positions in Congress, and as Executive Director of the National Academy
of Science Board on Agriculture.

WORC is a regional network representing farmers and ranchers in Colorado,
Idaho, Montana, North Dakota, Oregon, South Dakota, and Wyoming. The
Dakota Resource Council and Northern Plains Resource Council are members
of WORC.

Harvest at Risk and related material are available here.

Western Organization of Resource Councils
2401 Montana Avenue, #301
Billings, Montana 59101
406.252.9672 ·

CONTACT: Dr. Charles Benbrook, 701-371-1564, Tuesday only;
Dena Hoff, 406-687-3645; Todd Leake, 701-594-4275;
or Kevin Dowling, WORC staff, 406-252-9672

                                 PART II
------------------------------- GENET-news -------------------------------

TITLE:  Concerns continue over Monsanto's biotech wheat
SOURCE: Reuters, by Carey Gillam
DATE:   30 Aug 2005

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Concerns continue over Monsanto's biotech wheat

KANSAS CITY, Mo., Aug 30 (Reuters) - Monsanto Co.'s genetically modified
wheat program could cost U.S. wheat farmers more than $100 million in
lost income if it is commercialized, according to a study released Tuesday.

The report, which was commissioned by the Western Organization for
Resource Councils (WORC), warned of costly consequences if Monsanto Co.
revives its controversial technology to genetically alter types of spring

St. Louis-based Monsanto said in May 2004 that opposition to the project
forced it to delay an introduction indefinitely. And in March of this
year, the company reiterated that it did had no near-term revival plans
for Roundup Ready wheat, which is genetically altered to make the wheat
resistant to treatments of the Roundup weedkiller.

But debate within the industry has continued to fester and earlier this
month National Association of Wheat Growers president Sherman Reece
further spurred discussion by saying it "was time to move forward" with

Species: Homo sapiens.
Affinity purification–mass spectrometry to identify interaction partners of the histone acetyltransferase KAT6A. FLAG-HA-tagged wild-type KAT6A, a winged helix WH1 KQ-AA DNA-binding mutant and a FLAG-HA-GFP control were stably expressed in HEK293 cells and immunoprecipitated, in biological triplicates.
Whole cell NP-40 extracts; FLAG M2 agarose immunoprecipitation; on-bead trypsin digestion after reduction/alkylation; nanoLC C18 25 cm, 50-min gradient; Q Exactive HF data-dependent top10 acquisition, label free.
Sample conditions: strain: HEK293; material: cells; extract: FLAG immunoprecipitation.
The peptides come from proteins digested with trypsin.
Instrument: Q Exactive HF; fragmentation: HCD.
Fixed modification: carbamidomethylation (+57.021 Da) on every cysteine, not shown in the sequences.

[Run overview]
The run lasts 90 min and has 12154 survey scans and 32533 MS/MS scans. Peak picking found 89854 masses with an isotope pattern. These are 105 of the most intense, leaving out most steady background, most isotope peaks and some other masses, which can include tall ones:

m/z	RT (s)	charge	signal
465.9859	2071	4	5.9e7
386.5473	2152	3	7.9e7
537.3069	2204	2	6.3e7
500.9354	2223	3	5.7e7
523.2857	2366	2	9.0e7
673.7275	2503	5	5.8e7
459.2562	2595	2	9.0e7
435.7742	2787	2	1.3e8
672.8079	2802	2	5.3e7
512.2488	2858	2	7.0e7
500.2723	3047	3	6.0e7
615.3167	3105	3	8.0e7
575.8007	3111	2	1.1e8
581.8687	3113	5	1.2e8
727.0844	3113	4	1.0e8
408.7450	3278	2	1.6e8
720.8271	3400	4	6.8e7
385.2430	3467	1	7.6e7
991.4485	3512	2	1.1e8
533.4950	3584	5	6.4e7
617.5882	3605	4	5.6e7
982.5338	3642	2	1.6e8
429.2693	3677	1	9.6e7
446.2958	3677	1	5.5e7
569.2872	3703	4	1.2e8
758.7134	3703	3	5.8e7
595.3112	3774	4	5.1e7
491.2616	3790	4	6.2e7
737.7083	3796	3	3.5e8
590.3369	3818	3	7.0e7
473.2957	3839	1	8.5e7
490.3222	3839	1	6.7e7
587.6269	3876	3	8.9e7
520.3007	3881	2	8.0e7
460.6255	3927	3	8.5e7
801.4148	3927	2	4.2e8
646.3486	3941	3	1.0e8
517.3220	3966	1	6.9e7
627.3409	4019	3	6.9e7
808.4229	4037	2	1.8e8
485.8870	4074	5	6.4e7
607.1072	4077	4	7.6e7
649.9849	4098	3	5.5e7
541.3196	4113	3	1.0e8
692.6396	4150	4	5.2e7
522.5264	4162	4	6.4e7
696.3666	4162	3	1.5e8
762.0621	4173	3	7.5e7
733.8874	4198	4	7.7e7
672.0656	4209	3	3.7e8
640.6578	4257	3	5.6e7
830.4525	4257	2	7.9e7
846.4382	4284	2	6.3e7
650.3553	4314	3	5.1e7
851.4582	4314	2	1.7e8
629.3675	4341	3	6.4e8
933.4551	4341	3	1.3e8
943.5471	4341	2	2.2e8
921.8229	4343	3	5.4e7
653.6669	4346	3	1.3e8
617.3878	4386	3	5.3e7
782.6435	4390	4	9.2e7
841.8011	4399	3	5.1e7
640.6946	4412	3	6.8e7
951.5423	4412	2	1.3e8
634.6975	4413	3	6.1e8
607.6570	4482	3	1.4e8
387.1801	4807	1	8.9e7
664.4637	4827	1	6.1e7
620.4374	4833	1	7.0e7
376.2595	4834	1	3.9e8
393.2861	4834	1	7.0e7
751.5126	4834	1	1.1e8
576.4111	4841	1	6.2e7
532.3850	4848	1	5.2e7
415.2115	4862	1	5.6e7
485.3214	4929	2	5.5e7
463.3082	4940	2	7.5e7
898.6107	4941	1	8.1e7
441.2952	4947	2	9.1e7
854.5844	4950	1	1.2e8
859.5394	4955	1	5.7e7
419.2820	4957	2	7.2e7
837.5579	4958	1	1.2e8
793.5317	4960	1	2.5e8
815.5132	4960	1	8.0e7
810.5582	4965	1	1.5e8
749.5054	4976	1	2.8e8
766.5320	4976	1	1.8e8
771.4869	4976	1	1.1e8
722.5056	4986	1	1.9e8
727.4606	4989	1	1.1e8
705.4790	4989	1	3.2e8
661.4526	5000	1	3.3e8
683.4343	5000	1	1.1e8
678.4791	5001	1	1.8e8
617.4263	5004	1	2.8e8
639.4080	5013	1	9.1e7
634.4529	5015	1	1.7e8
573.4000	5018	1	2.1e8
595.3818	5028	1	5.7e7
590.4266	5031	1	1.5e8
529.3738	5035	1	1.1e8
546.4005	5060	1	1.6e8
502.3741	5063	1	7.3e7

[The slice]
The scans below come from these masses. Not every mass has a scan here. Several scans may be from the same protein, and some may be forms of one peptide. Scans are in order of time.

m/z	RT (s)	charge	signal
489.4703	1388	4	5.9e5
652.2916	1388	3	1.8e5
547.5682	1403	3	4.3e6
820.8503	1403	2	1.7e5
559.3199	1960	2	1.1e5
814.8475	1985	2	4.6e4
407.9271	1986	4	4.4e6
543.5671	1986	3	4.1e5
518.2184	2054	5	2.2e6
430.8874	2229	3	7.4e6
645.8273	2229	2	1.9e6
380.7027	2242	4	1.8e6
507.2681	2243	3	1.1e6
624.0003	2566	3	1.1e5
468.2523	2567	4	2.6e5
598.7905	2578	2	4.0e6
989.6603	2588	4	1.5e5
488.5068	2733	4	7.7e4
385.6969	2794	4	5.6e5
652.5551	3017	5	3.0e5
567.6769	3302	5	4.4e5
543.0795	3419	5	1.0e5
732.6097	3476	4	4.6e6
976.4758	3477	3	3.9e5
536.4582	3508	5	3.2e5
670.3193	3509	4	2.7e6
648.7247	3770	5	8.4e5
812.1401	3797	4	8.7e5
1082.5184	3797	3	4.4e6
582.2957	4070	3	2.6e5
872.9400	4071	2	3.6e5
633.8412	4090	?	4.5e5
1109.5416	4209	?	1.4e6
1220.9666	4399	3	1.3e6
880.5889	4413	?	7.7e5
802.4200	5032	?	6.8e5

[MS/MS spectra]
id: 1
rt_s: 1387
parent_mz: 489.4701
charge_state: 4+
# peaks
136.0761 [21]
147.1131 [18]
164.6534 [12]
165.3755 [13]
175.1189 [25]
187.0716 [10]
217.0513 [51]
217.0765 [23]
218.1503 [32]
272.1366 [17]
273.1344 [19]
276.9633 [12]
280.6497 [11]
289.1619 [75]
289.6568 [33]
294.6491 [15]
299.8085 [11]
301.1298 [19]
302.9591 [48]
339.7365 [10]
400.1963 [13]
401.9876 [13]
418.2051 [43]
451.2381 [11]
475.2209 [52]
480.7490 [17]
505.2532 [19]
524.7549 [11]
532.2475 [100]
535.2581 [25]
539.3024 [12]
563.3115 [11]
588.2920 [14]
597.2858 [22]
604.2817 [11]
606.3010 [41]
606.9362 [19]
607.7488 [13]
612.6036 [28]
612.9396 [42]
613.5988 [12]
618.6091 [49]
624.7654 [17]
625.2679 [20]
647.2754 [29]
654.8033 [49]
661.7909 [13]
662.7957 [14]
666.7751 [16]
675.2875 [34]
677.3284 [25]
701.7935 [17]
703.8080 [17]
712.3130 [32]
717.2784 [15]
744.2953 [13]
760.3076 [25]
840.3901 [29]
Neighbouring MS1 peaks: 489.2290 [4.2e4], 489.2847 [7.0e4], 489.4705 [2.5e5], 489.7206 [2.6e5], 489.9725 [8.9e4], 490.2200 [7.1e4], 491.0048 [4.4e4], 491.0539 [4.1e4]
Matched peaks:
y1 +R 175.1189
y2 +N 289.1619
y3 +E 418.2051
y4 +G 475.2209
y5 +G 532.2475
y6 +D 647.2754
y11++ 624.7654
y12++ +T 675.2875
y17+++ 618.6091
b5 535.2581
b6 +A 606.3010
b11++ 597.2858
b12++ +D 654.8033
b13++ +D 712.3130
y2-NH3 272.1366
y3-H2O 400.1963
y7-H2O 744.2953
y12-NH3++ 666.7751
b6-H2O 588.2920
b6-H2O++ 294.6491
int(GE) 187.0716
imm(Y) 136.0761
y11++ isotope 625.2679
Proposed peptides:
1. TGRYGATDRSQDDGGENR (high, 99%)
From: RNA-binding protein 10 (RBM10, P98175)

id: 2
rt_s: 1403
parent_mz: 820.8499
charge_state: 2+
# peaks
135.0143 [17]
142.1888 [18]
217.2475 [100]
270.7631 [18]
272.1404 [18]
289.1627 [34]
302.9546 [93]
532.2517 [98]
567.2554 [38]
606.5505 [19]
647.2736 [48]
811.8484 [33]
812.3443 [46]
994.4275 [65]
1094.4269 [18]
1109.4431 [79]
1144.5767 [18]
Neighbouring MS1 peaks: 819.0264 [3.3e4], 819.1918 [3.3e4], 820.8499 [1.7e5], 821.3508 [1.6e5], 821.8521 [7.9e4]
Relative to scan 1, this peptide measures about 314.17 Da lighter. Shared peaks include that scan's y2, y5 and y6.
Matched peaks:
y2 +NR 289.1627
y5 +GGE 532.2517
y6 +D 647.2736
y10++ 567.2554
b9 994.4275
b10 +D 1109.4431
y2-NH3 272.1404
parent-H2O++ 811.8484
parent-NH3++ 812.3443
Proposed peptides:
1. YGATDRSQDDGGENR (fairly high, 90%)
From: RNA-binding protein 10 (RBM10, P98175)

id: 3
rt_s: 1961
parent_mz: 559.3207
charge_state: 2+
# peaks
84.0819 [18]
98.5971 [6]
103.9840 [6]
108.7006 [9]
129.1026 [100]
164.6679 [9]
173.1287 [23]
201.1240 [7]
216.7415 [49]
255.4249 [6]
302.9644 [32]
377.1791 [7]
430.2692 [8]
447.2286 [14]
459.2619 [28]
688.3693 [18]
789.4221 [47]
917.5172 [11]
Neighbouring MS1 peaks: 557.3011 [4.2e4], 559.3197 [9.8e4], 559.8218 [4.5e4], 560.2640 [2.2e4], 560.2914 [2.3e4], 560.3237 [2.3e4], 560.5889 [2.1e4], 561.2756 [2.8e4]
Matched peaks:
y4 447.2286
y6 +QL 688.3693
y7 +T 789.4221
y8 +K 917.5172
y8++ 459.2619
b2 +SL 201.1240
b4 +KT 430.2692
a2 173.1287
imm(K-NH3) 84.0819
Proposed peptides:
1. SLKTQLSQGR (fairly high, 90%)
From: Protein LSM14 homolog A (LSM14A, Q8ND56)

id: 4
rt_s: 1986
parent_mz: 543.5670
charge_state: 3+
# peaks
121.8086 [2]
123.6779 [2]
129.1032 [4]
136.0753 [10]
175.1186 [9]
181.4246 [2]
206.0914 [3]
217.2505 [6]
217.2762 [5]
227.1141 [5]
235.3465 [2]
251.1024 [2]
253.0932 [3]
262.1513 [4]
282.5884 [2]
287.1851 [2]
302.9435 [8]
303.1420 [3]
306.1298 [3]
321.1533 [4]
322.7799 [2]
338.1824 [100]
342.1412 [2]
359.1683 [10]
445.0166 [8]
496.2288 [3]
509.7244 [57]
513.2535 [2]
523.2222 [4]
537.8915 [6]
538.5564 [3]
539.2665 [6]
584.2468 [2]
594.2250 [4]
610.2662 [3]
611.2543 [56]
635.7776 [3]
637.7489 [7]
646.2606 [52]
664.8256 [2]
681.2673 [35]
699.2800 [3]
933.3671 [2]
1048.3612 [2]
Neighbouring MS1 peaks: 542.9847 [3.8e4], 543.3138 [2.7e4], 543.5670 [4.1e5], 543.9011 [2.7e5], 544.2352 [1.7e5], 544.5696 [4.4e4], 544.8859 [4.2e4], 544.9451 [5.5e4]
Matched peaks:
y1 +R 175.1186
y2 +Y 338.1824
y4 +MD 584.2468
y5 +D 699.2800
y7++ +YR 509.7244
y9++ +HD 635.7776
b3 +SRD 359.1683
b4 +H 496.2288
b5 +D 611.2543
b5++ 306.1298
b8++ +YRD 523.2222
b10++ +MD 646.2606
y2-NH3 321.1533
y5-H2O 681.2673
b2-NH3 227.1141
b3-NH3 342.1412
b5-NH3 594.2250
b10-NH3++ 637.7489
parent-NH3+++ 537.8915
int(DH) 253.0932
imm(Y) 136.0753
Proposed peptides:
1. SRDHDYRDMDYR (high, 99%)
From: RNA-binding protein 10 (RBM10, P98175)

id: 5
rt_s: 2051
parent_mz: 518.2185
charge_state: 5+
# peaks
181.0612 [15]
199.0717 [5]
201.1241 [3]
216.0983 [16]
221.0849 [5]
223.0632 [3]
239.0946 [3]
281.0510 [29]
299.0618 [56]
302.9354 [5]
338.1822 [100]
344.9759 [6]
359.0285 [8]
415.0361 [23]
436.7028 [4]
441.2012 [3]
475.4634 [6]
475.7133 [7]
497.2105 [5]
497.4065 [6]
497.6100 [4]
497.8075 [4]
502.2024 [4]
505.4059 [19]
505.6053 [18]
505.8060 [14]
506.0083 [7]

biotech wheat.

The WORC report issued Tuesday takes the opposite approach, warning that
moving forward would prove costly to wheat farmers, who are already doing
a good job managing weeds and garnering profits.

Weed resistance, disease resistance and crop rotation problems are likely
if Roundup Ready wheat is adopted, according to the analysis by Idaho
agricultural consultant Charles Benbrook.

His analysis found that farmers would have to spend three times more
money on wheat seed and apply up to a pound an acre more herbicide if
they elected to use Monsanto's Roundup Ready wheat. He projects that
across about 13 million acres of U.S. hard red spring wheat acreage,
losses would run between $7.23 and $20.94 an acre, or $94 million to $272

"This is a technology for which there is no compelling need," said
Benbrook. "There are some substantial risks that go along with this

Monsanto officials could not be reached for comment Tuesday, but they
have billed Roundup Ready wheat as a way for farmers to grow wheat more
efficiently. The company's Roundup Ready soybeans have proven popular
with U.S. farmers and now dominate U.S. soybean acreage.

Biotech wheat has been hotly debated in the U.S. wheat industry for years
between those who say biotechnology could make wheat a more profitable
crop, and those who say foreign resistance to biotech tinkering would
kill exports.

"It is definitely still out there, something that is being talked about
with wheat organizations," said Todd Leake, a North Dakota farmer active
in WORC.

Monsanto already has FDA approval for the Roundup Ready wheat, but would
still need approval from the Agriculture Department and the U.S. EPA
before it could move forward.